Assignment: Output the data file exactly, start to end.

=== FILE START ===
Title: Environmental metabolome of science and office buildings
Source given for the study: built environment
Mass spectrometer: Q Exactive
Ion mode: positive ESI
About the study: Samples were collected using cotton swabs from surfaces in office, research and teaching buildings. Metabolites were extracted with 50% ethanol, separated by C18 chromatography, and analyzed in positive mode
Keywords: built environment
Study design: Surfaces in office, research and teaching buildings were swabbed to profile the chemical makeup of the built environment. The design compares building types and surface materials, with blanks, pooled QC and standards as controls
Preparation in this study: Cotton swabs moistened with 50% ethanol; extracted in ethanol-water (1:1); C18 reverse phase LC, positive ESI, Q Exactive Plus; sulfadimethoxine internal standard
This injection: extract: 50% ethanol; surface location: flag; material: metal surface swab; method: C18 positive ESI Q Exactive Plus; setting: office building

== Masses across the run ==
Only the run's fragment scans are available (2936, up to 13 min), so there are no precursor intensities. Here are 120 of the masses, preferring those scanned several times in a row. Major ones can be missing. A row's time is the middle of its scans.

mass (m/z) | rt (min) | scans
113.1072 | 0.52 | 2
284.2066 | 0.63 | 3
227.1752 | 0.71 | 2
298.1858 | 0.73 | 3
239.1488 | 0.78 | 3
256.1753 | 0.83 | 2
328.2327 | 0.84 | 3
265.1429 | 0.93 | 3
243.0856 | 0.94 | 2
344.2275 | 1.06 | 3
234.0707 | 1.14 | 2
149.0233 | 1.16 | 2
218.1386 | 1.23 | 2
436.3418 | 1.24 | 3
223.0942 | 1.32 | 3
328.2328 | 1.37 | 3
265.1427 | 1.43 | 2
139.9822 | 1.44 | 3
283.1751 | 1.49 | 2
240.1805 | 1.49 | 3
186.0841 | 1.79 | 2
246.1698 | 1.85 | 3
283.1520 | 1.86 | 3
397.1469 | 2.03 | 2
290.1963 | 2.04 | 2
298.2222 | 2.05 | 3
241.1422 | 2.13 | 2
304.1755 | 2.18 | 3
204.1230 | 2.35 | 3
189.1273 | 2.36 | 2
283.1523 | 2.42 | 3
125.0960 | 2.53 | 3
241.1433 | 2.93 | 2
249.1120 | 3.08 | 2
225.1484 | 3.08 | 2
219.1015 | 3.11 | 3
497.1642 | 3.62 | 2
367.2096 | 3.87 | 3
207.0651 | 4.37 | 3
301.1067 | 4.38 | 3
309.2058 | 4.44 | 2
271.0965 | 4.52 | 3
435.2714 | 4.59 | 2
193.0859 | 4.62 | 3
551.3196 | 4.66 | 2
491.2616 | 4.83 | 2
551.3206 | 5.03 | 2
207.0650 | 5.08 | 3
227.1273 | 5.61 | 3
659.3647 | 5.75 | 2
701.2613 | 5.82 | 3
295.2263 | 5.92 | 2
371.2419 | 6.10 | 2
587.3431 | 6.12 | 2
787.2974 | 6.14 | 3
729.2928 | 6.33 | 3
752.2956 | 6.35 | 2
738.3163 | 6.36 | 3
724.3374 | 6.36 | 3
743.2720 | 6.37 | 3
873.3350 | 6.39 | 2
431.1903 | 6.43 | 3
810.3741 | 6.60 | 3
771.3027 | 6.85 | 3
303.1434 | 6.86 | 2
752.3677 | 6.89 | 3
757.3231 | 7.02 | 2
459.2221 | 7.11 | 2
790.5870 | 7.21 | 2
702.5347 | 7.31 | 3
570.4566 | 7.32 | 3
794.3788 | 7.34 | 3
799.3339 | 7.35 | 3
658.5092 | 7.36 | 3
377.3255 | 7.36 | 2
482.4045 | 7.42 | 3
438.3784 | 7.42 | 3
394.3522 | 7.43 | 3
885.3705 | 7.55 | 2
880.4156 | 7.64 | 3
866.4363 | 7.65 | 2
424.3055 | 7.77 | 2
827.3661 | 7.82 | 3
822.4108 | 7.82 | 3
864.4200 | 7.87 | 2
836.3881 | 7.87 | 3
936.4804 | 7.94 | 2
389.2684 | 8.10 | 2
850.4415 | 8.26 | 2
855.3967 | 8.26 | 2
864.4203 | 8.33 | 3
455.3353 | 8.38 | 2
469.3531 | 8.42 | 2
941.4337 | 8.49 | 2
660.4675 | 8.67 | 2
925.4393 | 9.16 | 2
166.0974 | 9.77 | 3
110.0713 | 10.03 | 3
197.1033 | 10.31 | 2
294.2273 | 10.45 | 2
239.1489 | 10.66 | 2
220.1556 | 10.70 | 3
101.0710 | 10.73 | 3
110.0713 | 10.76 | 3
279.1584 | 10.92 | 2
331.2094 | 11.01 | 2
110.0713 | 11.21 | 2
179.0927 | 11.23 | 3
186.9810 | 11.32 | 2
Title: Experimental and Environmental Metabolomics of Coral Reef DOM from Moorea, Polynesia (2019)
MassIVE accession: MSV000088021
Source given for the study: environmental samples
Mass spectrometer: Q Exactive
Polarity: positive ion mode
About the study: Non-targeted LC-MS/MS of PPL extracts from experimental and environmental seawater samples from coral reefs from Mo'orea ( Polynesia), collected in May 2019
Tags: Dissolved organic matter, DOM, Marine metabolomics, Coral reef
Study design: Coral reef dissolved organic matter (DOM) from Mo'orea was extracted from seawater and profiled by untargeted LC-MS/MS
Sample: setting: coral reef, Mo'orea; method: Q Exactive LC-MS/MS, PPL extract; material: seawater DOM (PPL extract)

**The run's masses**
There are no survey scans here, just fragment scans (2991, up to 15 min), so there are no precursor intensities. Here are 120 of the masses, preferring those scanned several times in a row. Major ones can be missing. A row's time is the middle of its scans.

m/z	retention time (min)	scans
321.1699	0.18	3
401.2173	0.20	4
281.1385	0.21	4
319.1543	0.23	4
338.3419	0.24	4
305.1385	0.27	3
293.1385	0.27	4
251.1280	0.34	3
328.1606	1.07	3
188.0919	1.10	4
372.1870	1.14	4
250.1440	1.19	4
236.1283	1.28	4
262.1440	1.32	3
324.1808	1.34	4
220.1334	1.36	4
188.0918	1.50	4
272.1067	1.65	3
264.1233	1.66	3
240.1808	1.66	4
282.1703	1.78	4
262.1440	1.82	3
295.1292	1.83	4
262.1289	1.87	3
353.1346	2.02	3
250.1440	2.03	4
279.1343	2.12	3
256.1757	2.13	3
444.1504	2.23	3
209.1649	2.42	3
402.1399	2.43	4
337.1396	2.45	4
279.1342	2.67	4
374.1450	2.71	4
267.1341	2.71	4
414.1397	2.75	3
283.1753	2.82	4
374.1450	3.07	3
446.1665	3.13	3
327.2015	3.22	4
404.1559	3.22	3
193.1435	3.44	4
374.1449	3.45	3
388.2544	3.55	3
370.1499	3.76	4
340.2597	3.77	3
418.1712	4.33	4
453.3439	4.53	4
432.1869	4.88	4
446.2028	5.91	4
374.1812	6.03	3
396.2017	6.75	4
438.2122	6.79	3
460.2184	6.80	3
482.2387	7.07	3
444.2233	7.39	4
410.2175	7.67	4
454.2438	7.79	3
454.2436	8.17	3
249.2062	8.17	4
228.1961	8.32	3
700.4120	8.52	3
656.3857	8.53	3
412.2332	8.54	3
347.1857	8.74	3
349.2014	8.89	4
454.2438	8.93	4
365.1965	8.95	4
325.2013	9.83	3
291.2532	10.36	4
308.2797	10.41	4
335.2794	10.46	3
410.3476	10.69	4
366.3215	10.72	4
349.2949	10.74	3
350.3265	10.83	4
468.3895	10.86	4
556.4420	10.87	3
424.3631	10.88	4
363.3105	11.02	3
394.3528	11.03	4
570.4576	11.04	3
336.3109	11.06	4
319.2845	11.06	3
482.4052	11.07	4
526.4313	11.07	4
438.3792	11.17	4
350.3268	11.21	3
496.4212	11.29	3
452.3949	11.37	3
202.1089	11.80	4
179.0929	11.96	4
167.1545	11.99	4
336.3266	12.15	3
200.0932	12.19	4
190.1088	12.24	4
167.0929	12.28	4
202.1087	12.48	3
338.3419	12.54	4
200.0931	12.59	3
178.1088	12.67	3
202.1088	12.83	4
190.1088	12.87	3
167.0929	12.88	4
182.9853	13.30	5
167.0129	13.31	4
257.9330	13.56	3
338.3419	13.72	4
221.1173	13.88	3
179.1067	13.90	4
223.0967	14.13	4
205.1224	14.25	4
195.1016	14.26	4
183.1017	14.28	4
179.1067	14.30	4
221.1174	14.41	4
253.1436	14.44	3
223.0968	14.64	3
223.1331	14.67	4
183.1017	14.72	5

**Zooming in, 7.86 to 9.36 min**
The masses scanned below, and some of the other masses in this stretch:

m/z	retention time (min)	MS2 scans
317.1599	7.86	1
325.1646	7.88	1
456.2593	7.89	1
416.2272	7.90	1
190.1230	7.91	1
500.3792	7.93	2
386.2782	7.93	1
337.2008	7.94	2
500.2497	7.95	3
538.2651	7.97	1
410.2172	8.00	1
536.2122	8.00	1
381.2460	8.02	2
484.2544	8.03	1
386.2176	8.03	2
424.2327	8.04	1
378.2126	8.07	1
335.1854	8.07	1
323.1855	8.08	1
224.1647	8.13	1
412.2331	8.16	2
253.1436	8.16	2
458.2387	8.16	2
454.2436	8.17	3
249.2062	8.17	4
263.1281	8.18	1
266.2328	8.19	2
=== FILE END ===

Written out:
Title: Environmental metabolome of science and office buildings
Source given for the study: built environment
Mass spectrometer: Q Exactive
Ion mode: positive ESI
About the study: Samples were collected using cotton swabs from surfaces in office, research and teaching buildings. Metabolites were extracted with 50% ethanol, separated by C18 chromatography, and analyzed in positive mode
Keywords: built environment
Study design: Surfaces in office, research and teaching buildings were swabbed to profile the chemical makeup of the built environment. The design compares building types and surface materials, with blanks, pooled QC and standards as controls
Preparation in this study: Cotton swabs moistened with 50% ethanol; extracted in ethanol-water (1:1); C18 reverse phase LC, positive ESI, Q Exactive Plus; sulfadimethoxine internal standard
This injection: extract: 50% ethanol; surface location: flag; material: metal surface swab; method: C18 positive ESI Q Exactive Plus; setting: office building

== Masses across the run ==
Only the run's fragment scans are available (2936, up to 13 min), so there are no precursor intensities. Here are 120 of the masses, preferring those scanned several times in a row. Major ones can be missing. A row's time is the middle of its scans.

mass (m/z) | rt (min) | scans
113.1072 | 0.52 | 2
284.2066 | 0.63 | 3
227.1752 | 0.71 | 2
298.1858 | 0.73 | 3
239.1488 | 0.78 | 3
256.1753 | 0.83 | 2
328.2327 | 0.84 | 3
265.1429 | 0.93 | 3
243.0856 | 0.94 | 2
344.2275 | 1.06 | 3
234.0707 | 1.14 | 2
149.0233 | 1.16 | 2
218.1386 | 1.23 | 2
436.3418 | 1.24 | 3
223.0942 | 1.32 | 3
328.2328 | 1.37 | 3
265.1427 | 1.43 | 2
139.9822 | 1.44 | 3
283.1751 | 1.49 | 2
240.1805 | 1.49 | 3
186.0841 | 1.79 | 2
246.1698 | 1.85 | 3
283.1520 | 1.86 | 3
397.1469 | 2.03 | 2
290.1963 | 2.04 | 2
298.2222 | 2.05 | 3
241.1422 | 2.13 | 2
304.1755 | 2.18 | 3
204.1230 | 2.35 | 3
189.1273 | 2.36 | 2
283.1523 | 2.42 | 3
125.0960 | 2.53 | 3
241.1433 | 2.93 | 2
249.1120 | 3.08 | 2
225.1484 | 3.08 | 2
219.1015 | 3.11 | 3
497.1642 | 3.62 | 2
367.2096 | 3.87 | 3
207.0651 | 4.37 | 3
301.1067 | 4.38 | 3
309.2058 | 4.44 | 2
271.0965 | 4.52 | 3
435.2714 | 4.59 | 2
193.0859 | 4.62 | 3
551.3196 | 4.66 | 2
491.2616 | 4.83 | 2
551.3206 | 5.03 | 2
207.0650 | 5.08 | 3
227.1273 | 5.61 | 3
659.3647 | 5.75 | 2
701.2613 | 5.82 | 3
295.2263 | 5.92 | 2
371.2419 | 6.10 | 2
587.3431 | 6.12 | 2
787.2974 | 6.14 | 3
729.2928 | 6.33 | 3
752.2956 | 6.35 | 2
738.3163 | 6.36 | 3
724.3374 | 6.36 | 3
743.2720 | 6.37 | 3
873.3350 | 6.39 | 2
431.1903 | 6.43 | 3
810.3741 | 6.60 | 3
771.3027 | 6.85 | 3
303.1434 | 6.86 | 2
752.3677 | 6.89 | 3
757.3231 | 7.02 | 2
459.2221 | 7.11 | 2
790.5870 | 7.21 | 2
702.5347 | 7.31 | 3
570.4566 | 7.32 | 3
794.3788 | 7.34 | 3
799.3339 | 7.35 | 3
658.5092 | 7.36 | 3
377.3255 | 7.36 | 2
482.4045 | 7.42 | 3
438.3784 | 7.42 | 3
394.3522 | 7.43 | 3
885.3705 | 7.55 | 2
880.4156 | 7.64 | 3
866.4363 | 7.65 | 2
424.3055 | 7.77 | 2
827.3661 | 7.82 | 3
822.4108 | 7.82 | 3
864.4200 | 7.87 | 2
836.3881 | 7.87 | 3
936.4804 | 7.94 | 2
389.2684 | 8.10 | 2
850.4415 | 8.26 | 2
855.3967 | 8.26 | 2
864.4203 | 8.33 | 3
455.3353 | 8.38 | 2
469.3531 | 8.42 | 2
941.4337 | 8.49 | 2
660.4675 | 8.67 | 2
925.4393 | 9.16 | 2
166.0974 | 9.77 | 3
110.0713 | 10.03 | 3
197.1033 | 10.31 | 2
294.2273 | 10.45 | 2
239.1489 | 10.66 | 2
220.1556 | 10.70 | 3
101.0710 | 10.73 | 3
110.0713 | 10.76 | 3
279.1584 | 10.92 | 2
331.2094 | 11.01 | 2
110.0713 | 11.21 | 2
179.0927 | 11.23 | 3
186.9810 | 11.32 | 2
Title: Experimental and Environmental Metabolomics of Coral Reef DOM from Moorea, Polynesia (2019)
MassIVE accession: MSV000088021
Source given for the study: environmental samples
Mass spectrometer: Q Exactive
Polarity: positive ion mode
About the study: Non-targeted LC-MS/MS of PPL extracts from experimental and environmental seawater samples from coral reefs from Mo'orea ( Polynesia), collected in May 2019
Tags: Dissolved organic matter, DOM, Marine metabolomics, Coral reef
Study design: Coral reef dissolved organic matter (DOM) from Mo'orea was extracted from seawater and profiled by untargeted LC-MS/MS
Sample: setting: coral reef, Mo'orea; method: Q Exactive LC-MS/MS, PPL extract; material: seawater DOM (PPL extract)

**The run's masses**
There are no survey scans here, just fragment scans (2991, up to 15 min), so there are no precursor intensities. Here are 120 of the masses, preferring those scanned several times in a row. Major ones can be missing. A row's time is the middle of its scans.

m/z	retention time (min)	scans
321.1699	0.18	3
401.2173	0.20	4
281.1385	0.21	4
319.1543	0.23	4
338.3419	0.24	4
305.1385	0.27	3
293.1385	0.27	4
251.1280	0.34	3
328.1606	1.07	3
188.0919	1.10	4
372.1870	1.14	4
250.1440	1.19	4
236.1283	1.28	4
262.1440	1.32	3
324.1808	1.34	4
220.1334	1.36	4
188.0918	1.50	4
272.1067	1.65	3
264.1233	1.66	3
240.1808	1.66	4
282.1703	1.78	4
262.1440	1.82	3
295.1292	1.83	4
262.1289	1.87	3
353.1346	2.02	3
250.1440	2.03	4
279.1343	2.12	3
256.1757	2.13	3
444.1504	2.23	3
209.1649	2.42	3
402.1399	2.43	4
337.1396	2.45	4
279.1342	2.67	4
374.1450	2.71	4
267.1341	2.71	4
414.1397	2.75	3
283.1753	2.82	4
374.1450	3.07	3
446.1665	3.13	3
327.2015	3.22	4
404.1559	3.22	3
193.1435	3.44	4
374.1449	3.45	3
388.2544	3.55	3
370.1499	3.76	4
340.2597	3.77	3
418.1712	4.33	4
453.3439	4.53	4
432.1869	4.88	4
446.2028	5.91	4
374.1812	6.03	3
396.2017	6.75	4
438.2122	6.79	3
460.2184	6.80	3
482.2387	7.07	3
444.2233	7.39	4
410.2175	7.67	4
454.2438	7.79	3
454.2436	8.17	3
249.2062	8.17	4
228.1961	8.32	3
700.4120	8.52	3
656.3857	8.53	3
412.2332	8.54	3
347.1857	8.74	3
349.2014	8.89	4
454.2438	8.93	4
365.1965	8.95	4
325.2013	9.83	3
291.2532	10.36	4
308.2797	10.41	4
335.2794	10.46	3
410.3476	10.69	4
366.3215	10.72	4
349.2949	10.74	3
350.3265	10.83	4
468.3895	10.86	4
556.4420	10.87	3
424.3631	10.88	4
363.3105	11.02	3
394.3528	11.03	4
570.4576	11.04	3
336.3109	11.06	4
319.2845	11.06	3
482.4052	11.07	4
526.4313	11.07	4
438.3792	11.17	4
350.3268	11.21	3
496.4212	11.29	3
452.3949	11.37	3
202.1089	11.80	4
179.0929	11.96	4
167.1545	11.99	4
336.3266	12.15	3
200.0932	12.19	4
190.1088	12.24	4
167.0929	12.28	4
202.1087	12.48	3
338.3419	12.54	4
200.0931	12.59	3
178.1088	12.67	3
202.1088	12.83	4
190.1088	12.87	3
167.0929	12.88	4
182.9853	13.30	5
167.0129	13.31	4
257.9330	13.56	3
338.3419	13.72	4
221.1173	13.88	3
179.1067	13.90	4
223.0967	14.13	4
205.1224	14.25	4
195.1016	14.26	4
183.1017	14.28	4
179.1067	14.30	4
221.1174	14.41	4
253.1436	14.44	3
223.0968	14.64	3
223.1331	14.67	4
183.1017	14.72	5

**Zooming in, 7.86 to 9.36 min**
The masses scanned below, and some of the other masses in this stretch:

m/z	retention time (min)	MS2 scans
317.1599	7.86	1
325.1646	7.88	1
456.2593	7.89	1
416.2272	7.90	1
190.1230	7.91	1
500.3792	7.93	2
386.2782	7.93	1
337.2008	7.94	2
500.2497	7.95	3
538.2651	7.97	1
410.2172	8.00	1
536.2122	8.00	1
381.2460	8.02	2
484.2544	8.03	1
386.2176	8.03	2
424.2327	8.04	1
378.2126	8.07	1
335.1854	8.07	1
323.1855	8.08	1
224.1647	8.13	1
412.2331	8.16	2
253.1436	8.16	2
458.2387	8.16	2
454.2436	8.17	3
249.2062	8.17	4
263.1281	8.18	1
266.2328	8.19	2